After a landslide victory in the party's leadership election on the weekend in which he received almost 70 per cent of support from members, Poilievre is transitioning into the Opposition leader's office and has begun installing his picks in key positions.
Clement is one of them, according to multiple sources with knowledge of the move who confirmed the details of his appointment to The Canadian Press. The sources are being granted anonymity because they are not authorized to publicly discuss party business.
Clement, a cabinet minister under former Conservative prime minister Stephen Harper, had recently raised money for Poilievre during his successful campaign.
Filings with Elections Canada show raised millions of dollars more than his competitors brought in.
In 2018, then-party leader Andrew Scheer asked Clement to leave caucus after being made aware of allegations of sexual impropriety against the former MP, who had represented a rural Ontario riding for the Conservatives since 2006.
Those allegations came soon after Clement's own admission that he sent sexually explicit images and a video to a person he thought was a consenting woman — an interaction that turned out to be an extortion attempt.
Scheer initially said that he was taking Clement at his word that he had shown a "terrible lapse in judgment" in the sexting incident. But not long after, the former leader said he learned that there were "numerous reports of activity that was serious in nature" against the longtime MP.
On Thursday, Clement referred questions about his appointment to the Conservative Fund Canada to the party.
Former Tory MP @TonyclementCPC appointed to board of Conservative Fund: sources. #CDNPoli #CPC
Anthony Koch, a spokesman for Poilievre, acknowledged a request for comment but did not immediately provide a response.
Clement sat as an Independent after leaving the Tory caucus and decided to exit federal politics ahead of the 2019 federal ballot, when Prime Minister Justin Trudeau's Liberals were re-elected.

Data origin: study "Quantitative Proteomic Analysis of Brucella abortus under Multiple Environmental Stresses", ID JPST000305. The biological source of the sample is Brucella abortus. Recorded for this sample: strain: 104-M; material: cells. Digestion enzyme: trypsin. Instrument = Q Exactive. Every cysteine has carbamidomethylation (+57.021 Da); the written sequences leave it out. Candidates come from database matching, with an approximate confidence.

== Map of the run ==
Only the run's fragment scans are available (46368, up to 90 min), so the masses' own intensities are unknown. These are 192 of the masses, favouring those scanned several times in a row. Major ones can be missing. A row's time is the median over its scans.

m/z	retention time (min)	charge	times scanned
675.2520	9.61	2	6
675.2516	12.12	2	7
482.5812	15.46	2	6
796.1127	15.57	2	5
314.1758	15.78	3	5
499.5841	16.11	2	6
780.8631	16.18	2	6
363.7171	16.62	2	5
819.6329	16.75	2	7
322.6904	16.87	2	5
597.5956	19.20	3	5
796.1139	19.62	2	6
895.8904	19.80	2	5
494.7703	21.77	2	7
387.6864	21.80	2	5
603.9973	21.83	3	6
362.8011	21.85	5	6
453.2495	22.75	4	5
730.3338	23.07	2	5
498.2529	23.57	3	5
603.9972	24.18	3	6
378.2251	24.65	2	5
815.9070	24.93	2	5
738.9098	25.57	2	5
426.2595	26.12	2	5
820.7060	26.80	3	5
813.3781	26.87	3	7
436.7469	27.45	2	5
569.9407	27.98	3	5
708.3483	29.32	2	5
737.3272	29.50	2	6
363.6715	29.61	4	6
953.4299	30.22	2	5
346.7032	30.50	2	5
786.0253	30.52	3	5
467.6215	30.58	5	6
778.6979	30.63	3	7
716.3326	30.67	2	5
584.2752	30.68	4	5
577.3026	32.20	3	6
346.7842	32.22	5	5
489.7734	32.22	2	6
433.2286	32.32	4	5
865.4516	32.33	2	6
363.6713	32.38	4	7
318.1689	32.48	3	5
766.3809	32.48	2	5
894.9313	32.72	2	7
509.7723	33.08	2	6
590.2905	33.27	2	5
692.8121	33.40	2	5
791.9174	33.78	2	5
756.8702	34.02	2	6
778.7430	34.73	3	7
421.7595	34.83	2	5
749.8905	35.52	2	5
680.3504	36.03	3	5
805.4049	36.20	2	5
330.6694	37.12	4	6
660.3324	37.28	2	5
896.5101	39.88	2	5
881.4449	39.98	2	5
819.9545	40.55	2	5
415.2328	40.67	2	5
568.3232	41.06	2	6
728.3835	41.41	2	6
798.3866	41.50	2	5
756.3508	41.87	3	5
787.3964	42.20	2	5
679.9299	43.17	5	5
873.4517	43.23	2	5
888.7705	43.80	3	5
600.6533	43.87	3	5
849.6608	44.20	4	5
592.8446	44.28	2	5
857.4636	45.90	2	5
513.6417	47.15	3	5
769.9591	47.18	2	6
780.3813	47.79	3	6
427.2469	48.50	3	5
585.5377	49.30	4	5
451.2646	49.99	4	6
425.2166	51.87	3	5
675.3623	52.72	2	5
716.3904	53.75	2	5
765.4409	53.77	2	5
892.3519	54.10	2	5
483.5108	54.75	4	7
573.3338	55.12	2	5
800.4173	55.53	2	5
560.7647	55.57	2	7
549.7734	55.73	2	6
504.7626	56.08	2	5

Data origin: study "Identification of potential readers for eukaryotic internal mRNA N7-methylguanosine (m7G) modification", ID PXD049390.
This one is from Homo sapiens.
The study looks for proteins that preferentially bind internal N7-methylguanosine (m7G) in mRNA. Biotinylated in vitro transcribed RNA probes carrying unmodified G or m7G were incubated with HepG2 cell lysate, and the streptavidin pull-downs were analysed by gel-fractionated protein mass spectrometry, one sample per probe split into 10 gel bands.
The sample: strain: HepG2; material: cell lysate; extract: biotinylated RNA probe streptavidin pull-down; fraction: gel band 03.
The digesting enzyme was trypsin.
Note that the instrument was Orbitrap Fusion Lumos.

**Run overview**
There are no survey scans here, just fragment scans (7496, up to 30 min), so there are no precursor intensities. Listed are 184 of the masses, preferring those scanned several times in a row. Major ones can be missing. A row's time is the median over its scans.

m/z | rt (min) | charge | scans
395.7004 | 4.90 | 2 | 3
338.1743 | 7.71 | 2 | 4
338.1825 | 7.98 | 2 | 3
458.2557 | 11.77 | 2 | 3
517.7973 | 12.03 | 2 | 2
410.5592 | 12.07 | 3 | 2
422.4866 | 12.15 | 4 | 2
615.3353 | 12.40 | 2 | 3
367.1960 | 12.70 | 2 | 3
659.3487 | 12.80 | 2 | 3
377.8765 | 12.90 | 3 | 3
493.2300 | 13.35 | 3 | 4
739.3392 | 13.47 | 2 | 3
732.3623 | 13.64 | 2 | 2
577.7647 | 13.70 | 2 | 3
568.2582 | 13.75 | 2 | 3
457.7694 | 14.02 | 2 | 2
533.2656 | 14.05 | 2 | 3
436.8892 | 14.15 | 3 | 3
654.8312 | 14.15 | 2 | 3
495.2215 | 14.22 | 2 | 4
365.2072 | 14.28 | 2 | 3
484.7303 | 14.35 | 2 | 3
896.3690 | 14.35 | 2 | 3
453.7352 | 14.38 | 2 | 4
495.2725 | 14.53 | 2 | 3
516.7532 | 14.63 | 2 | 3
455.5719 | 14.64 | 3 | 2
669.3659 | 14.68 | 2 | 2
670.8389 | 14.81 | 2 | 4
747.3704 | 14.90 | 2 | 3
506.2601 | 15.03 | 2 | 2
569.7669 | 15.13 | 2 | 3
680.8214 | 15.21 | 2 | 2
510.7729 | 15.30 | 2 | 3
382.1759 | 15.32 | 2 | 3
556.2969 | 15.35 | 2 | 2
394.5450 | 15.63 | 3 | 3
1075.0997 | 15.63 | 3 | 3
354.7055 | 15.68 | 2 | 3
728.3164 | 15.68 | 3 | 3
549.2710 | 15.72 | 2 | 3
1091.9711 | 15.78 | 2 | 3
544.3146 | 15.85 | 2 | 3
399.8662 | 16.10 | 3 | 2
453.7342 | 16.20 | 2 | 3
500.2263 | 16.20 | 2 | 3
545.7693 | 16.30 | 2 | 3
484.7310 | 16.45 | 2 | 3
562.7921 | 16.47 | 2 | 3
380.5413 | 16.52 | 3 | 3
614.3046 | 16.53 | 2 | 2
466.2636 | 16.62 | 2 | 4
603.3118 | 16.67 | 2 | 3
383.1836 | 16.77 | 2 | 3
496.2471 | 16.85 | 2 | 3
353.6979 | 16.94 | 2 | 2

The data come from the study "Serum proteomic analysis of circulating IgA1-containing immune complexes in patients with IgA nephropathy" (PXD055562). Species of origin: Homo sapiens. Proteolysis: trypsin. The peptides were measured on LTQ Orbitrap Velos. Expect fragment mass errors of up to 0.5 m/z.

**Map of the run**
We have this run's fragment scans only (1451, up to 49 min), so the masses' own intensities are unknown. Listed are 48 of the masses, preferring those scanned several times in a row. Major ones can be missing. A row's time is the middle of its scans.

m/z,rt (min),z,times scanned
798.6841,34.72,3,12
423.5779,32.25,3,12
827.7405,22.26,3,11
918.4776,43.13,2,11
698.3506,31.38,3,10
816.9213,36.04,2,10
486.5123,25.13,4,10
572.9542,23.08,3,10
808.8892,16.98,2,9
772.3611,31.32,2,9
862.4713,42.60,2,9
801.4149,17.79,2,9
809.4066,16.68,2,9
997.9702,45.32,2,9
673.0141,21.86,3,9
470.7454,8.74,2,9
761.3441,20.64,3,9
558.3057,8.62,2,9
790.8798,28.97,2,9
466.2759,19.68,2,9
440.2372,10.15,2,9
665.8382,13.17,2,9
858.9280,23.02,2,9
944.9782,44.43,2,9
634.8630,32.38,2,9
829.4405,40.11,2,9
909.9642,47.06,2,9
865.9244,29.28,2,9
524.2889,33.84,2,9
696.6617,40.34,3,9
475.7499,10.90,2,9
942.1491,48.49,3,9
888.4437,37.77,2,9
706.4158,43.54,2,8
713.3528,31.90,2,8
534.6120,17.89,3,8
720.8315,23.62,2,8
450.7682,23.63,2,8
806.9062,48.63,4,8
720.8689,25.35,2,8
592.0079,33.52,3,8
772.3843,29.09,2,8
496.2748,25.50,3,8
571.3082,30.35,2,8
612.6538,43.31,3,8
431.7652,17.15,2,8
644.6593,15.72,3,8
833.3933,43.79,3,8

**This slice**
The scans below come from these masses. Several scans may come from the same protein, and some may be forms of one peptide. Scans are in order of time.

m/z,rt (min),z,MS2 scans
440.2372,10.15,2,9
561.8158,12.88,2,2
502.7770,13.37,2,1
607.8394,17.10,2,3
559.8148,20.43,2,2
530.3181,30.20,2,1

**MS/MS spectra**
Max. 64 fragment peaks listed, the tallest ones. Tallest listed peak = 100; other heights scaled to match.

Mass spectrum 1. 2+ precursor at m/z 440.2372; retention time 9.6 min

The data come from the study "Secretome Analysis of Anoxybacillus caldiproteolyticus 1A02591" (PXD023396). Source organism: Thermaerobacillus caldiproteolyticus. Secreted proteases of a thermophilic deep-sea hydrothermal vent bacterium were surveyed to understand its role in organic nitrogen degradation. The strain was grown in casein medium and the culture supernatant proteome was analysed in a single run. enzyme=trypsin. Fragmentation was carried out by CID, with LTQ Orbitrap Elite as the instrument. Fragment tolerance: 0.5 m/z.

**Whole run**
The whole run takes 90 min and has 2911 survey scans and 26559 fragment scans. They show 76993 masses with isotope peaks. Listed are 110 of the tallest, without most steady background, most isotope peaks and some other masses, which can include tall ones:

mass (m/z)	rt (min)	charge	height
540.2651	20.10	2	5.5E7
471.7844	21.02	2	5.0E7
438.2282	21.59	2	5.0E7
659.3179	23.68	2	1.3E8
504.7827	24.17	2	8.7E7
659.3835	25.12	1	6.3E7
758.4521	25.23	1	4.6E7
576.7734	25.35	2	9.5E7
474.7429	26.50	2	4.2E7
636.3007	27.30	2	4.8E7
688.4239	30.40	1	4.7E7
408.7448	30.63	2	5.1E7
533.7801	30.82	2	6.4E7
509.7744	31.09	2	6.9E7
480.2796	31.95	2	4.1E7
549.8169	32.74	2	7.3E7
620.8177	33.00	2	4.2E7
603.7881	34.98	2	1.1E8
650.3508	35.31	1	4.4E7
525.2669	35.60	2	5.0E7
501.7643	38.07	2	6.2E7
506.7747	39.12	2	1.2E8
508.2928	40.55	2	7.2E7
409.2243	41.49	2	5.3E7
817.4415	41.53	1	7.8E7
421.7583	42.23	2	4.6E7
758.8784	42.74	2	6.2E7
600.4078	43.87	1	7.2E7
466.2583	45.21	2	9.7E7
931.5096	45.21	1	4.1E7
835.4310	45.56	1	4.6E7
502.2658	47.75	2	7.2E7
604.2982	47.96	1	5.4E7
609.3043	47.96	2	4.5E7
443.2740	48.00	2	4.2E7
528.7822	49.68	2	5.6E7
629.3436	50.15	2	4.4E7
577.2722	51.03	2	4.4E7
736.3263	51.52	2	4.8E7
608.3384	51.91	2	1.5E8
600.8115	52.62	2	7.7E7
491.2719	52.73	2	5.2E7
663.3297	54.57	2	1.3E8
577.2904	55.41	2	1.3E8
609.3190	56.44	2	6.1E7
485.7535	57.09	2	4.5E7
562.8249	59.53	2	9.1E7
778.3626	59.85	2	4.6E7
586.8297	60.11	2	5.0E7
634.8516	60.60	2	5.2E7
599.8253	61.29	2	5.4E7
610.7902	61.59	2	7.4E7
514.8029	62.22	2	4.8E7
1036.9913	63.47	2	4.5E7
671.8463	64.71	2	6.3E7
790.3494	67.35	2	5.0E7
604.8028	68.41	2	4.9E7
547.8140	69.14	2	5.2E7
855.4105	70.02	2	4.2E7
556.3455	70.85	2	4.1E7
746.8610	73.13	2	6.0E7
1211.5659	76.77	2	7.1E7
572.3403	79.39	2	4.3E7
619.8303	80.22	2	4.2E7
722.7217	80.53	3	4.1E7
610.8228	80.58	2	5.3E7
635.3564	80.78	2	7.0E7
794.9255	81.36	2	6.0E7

That election saw him replaced by Scott Aitchison, who finished last against in the recent leadership contest.
Since winning, Poilievre has made other changes to the Conservative Fund board that haven't yet been publicly announced.
Sources confirmed that Toronto lawyer Robert Staley has been selected to chair the fund, succeeding James Dodds, who was picked by former leader Erin O'Toole.
Party insiders regard appointees to the board as wielding a measure of power, since they set the party's budget. The positions also carry prestige. Harper himself sat as one of its members after the Conservatives lost the 2015 election.
On Thursday, Poilievre delivered his inaugural address in the House of Commons — a tribute to the late Queen Elizabeth and constitutional monarchy.
After the speeches, MPs — including Liberal cabinet ministers — lined up to shake the Conservative leader's hand and offer congratulations on his new role.
Social media posts also show Poilievre met with different caucus members.
During his first few days as Opposition leader, the Conservative party issued an apology for an automated text message it says was sent to party members who live in the riding of a Quebec MP that decided to resign from the Tory caucus after Poilievre's victory.
Alain Rayes, who decided to sit as an Independent after campaigning for former Quebec premier Jean Charest to win the leadership, said he believed Poilievre's office sent a text message to party members in his riding asking them to encourage him to step down.
The text message seen by The Canadian Press says that Rayes has decided not to fight inflation with Poilievre's team and encouraged recipients to call the MP's office and tell him to quit.
After the party's apology late Wednesday, Rayes issued a statement on social media noting the party did not say sorry to him personally.
"For me, bullying in any form is unacceptable," he wrote Thursday.
"I will never hesitate to denounce it vehemently. I would like to thank all those who have shown their support."
Poilievre also found himself in a verbal tussle with a reporter in Ottawa on Tuesday who interrupted the start of his press conference after being told the new leader would not take any questions during his first media appearance since his big win.
This report by The Canadian Press was first published Sept, 15, 2022.